From 1703-1723, the main naval base of the Baltic Fleet was located in Saint Petersburg and in Kronstadt. Bases were created in Reval and in Vyborg after it was ceded by Sweden after Russo-Swedish War. Vladimirsky Prikaz was the first organization in charge of shipbuilding. On, these functions were transferred to the Admiralteyskiy Prikaz. In 1745 the Russian Navy had 130 sailing vessels, including 36 ships of the line, 9 frigates, 3 shnyavas, 5 bombardier ships, 77 auxiliary vessels; the oared fleet consisted of 396 vessels, including 253 galleys and semi-galleys and 143 brigantines. The ships were being constructed at 24 shipyards, including the ones in Voronezh, Pereyaslavl, Olonets and Astrakhan; the naval officers came from dvoryane (n
Russian Hydrographic Service
The Russian Hydrographic Service, full current official name Department of Navigation and Oceanography of the Ministry of Defence of the Russian Federation, is Russia's hydrographic office, with responsibility to facilitate navigation, performing hydrographic surveys and publishing nautical charts. Since the Russian state is of such a vast size and nature that it includes many different seas and indented coastlines and a great number of islands, as well as a complex system of waterways and lakes, surveying has been an indispensable activity for the Russian Navy since its modernization at the time of Czar Peter the Great in the 17th century; the hydrographic service has been attached to the Russian Navy and the agents and supervisors of hydrographic works have been naval officers throughout its history. Russia is a member of the International Hydrographic Organization. Despite having undergone a number of name changes along its history, the main functions of the Hydrographic Service of the Russian Navy have been quite the following: Providing specific services to the Navy, including other branches of the Russian Armed Forces, related to the Russian maritime and coastal areas, as well as navigable inland waters.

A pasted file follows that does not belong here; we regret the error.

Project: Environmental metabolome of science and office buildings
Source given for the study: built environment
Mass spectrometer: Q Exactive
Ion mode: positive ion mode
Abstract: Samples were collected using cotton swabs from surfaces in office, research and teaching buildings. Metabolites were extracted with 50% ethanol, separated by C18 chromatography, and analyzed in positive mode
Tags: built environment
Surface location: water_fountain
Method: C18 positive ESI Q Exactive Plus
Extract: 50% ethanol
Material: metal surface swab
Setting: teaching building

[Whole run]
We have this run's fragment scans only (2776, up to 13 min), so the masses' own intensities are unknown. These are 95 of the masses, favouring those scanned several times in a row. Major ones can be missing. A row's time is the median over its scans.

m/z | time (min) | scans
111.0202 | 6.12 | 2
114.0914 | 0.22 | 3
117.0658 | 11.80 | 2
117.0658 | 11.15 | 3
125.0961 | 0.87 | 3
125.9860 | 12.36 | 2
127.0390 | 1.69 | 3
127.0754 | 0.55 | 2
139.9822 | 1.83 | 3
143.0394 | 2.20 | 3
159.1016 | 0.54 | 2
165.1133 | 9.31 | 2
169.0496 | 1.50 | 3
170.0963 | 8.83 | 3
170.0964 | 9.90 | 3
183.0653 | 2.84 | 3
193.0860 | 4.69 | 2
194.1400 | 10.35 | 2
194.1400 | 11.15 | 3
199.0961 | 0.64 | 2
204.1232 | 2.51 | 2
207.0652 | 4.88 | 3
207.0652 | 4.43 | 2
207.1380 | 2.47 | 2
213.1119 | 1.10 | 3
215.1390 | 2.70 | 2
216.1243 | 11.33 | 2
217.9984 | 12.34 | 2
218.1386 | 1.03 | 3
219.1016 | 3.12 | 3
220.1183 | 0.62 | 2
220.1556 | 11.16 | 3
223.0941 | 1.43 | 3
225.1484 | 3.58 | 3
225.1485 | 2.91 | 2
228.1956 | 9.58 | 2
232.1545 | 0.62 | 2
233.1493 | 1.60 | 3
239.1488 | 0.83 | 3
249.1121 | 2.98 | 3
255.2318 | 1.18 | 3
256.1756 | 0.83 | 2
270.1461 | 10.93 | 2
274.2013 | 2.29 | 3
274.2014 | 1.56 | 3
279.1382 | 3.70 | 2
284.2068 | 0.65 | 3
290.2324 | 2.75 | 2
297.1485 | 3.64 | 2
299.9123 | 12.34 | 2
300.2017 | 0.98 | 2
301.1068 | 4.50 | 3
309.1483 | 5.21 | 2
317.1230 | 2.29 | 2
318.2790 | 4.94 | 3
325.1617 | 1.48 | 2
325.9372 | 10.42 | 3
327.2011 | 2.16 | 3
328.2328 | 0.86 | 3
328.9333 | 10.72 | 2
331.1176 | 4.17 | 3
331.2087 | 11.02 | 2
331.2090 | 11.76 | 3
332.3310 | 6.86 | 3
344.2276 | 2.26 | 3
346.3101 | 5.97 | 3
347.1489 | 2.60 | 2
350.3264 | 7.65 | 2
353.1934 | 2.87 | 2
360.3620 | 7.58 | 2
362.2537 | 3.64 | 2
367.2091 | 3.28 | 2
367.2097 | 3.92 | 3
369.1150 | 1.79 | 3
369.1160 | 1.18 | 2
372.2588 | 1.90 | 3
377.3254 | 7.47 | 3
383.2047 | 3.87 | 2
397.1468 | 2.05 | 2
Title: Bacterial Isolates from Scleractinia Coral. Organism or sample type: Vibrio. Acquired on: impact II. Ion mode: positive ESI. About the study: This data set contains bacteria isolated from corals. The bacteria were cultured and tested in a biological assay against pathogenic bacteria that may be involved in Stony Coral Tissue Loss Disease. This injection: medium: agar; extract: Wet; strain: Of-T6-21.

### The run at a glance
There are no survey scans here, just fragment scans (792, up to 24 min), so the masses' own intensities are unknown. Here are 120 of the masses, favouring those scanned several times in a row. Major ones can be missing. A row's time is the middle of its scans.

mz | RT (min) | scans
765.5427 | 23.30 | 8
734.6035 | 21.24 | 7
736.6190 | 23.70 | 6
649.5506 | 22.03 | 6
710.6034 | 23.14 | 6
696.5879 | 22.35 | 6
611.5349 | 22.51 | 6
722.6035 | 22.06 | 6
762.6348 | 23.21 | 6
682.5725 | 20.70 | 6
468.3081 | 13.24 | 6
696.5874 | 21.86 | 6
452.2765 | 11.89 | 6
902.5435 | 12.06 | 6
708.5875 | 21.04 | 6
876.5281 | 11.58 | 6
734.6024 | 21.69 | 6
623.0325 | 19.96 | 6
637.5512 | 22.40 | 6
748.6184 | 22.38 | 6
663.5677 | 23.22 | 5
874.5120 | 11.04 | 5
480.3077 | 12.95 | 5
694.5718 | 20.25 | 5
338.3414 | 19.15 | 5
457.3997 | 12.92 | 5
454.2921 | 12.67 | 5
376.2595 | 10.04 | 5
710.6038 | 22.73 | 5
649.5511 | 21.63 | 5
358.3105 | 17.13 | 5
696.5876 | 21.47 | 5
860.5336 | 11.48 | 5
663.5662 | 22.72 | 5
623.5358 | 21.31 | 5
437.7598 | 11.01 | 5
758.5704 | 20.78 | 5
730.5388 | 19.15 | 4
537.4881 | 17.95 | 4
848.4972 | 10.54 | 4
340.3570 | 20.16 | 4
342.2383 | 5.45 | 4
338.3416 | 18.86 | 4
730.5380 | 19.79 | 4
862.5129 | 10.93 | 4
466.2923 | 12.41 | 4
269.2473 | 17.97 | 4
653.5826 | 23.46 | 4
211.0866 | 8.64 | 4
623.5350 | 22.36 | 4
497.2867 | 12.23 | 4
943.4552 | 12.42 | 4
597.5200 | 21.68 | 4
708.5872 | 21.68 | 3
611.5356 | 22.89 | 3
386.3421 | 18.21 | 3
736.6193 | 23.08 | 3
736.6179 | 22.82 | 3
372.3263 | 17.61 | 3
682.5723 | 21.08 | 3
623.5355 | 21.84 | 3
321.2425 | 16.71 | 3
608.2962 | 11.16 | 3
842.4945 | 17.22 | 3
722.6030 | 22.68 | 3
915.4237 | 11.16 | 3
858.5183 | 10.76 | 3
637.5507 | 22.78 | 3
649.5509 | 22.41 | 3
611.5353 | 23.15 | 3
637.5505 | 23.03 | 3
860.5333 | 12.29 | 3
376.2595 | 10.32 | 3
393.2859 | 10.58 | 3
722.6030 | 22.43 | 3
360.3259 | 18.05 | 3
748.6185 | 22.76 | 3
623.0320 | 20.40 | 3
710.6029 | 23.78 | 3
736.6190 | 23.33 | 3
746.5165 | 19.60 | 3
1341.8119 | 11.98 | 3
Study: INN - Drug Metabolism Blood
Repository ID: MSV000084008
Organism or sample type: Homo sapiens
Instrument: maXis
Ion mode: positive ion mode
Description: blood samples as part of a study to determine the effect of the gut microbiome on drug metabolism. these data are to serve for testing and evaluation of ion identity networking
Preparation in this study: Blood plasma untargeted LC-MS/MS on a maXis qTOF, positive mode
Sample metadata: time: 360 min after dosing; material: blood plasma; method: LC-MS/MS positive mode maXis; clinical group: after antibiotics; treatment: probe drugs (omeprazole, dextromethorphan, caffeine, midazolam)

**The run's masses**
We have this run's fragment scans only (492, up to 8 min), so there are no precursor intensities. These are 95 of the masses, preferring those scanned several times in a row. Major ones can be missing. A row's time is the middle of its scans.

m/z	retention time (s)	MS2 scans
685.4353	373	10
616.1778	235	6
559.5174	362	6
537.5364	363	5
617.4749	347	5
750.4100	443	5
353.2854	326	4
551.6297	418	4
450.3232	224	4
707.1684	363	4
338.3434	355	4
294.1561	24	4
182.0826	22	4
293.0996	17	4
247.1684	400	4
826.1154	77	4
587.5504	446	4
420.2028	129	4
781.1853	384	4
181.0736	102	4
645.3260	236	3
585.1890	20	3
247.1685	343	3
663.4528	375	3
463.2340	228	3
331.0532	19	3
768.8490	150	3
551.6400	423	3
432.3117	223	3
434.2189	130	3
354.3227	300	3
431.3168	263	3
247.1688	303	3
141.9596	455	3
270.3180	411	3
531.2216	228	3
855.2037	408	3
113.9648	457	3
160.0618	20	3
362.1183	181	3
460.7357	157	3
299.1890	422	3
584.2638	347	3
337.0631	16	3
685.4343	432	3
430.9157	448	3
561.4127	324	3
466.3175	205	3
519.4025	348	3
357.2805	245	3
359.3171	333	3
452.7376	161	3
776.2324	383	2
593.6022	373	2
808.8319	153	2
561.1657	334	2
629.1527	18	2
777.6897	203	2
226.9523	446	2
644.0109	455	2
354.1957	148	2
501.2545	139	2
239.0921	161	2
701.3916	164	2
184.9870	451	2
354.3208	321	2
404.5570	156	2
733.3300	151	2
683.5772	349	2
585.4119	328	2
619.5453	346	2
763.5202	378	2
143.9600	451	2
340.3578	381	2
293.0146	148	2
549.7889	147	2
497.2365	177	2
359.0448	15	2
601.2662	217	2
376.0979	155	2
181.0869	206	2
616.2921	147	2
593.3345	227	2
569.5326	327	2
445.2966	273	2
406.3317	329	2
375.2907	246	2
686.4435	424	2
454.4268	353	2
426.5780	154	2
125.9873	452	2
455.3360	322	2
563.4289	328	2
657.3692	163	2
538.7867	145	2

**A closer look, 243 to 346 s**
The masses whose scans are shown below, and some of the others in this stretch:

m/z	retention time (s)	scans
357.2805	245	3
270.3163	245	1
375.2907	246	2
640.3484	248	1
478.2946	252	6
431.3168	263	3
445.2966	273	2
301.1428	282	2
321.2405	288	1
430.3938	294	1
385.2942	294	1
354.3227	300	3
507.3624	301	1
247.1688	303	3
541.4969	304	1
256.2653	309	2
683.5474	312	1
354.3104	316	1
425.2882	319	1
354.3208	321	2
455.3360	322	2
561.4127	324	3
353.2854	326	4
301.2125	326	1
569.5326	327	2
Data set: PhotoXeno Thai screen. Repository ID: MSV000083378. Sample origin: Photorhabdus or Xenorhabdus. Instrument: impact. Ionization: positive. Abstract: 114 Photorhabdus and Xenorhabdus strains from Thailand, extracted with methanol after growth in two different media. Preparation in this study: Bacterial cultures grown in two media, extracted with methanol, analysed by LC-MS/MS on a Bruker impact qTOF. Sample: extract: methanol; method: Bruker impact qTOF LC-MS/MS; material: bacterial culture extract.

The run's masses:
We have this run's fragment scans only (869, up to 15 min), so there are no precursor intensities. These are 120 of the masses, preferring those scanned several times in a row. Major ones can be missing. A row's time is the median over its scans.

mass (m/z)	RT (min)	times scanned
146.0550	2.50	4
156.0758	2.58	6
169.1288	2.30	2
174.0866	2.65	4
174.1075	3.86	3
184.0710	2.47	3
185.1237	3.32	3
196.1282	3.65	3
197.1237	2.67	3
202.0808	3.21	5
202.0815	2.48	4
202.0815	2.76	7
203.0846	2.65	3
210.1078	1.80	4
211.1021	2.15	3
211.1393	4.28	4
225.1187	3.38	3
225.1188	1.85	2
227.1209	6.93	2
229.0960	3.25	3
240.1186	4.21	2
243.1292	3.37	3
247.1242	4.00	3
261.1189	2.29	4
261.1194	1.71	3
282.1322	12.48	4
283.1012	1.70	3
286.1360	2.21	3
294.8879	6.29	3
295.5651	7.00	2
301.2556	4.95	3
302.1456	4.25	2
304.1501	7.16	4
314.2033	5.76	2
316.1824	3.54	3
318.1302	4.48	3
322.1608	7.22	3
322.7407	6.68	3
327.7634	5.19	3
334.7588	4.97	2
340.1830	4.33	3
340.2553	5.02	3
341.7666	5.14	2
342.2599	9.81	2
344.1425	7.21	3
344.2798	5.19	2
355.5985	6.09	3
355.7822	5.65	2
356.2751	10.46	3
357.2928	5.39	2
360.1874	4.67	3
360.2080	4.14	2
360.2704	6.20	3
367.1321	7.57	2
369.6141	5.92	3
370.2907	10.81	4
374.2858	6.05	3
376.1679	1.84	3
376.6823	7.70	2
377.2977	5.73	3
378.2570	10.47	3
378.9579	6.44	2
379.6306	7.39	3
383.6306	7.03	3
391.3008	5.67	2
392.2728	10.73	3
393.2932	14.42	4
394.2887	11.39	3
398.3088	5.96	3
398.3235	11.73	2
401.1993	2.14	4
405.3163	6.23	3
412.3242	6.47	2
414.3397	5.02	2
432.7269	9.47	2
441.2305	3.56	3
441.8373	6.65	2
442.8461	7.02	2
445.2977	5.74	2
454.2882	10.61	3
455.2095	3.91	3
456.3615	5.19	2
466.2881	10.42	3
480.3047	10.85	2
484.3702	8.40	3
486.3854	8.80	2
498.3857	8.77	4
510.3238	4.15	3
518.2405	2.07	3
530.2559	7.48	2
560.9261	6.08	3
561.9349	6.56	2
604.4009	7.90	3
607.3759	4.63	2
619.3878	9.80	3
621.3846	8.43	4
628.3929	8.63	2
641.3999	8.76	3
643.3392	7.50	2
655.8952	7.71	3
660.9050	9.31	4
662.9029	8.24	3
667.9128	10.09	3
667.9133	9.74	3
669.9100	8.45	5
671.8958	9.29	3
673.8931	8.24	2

These services are of a strategic order and encompass the following fields: Navigation and hydrography. Hydrometeorology Surveys Navigation and hydrographic support of maritime activities within Russian waters and implementation of the international Safety of Life at Sea Convention regulations in the waters under Russian jurisdiction. At the time of Peter I hydrographic surveys were carried out following personal decrees of the emperor through the General admiral. Hydrographic tasks were always performed by Naval officers, who from 1724 onward began to work under instructions from the Admiralty Board. By 1746 important matters concerning hydrography were entrusted to Fleet Captain Alexey Nagayev who compiled the first atlas of the Bering Sea, as well as of the Baltic Sea in 1752. Nagayev's charts were detailed for its time and, despite a few shortcomings, his atlas of the Baltic Sea was republished in 1757, 1788, 1789 and 1795, serving Russian mariners for more than 50 years. In 1777 the Admiralty Board founded the Russian Hydrographic Service, implementing a plan that marked the beginning of systematic drawing of nautical charts.
In 1799 a committee for the dissemination of marine sciences and the improvement of the drawing of charts was created, in 1807 the Russian Lighthouse Administration was established so that the lighthouse system in Russian shores and islands would follow an organized pattern and be provided with regular, state-controlled maintenance. The first director of this section was Leontiy Spafaryev. In 1827 the special Office of the Hydrographer General was established. In the same year the Corps of Naval Navigators was founded, the chief of, a hydrographer; the first and only general of the newly-instituted body was hydrographer Admiral Gavril Andreevich Sarychev, after whose death the management of the office was transferred to the Chief of Naval Staff Prince A. S. Menshikov; the first and only director of the hydrographic depot was F. F. Schubert. In 1837 the former institutions dealing with hydrography were abolished and all the management of the hydrographic section was transferred to the newly-instituted Russian Hydrographic Department, the directors of which were: A. G. Villamov Baron F. v. Wrangel M. v. Reinecke S. I.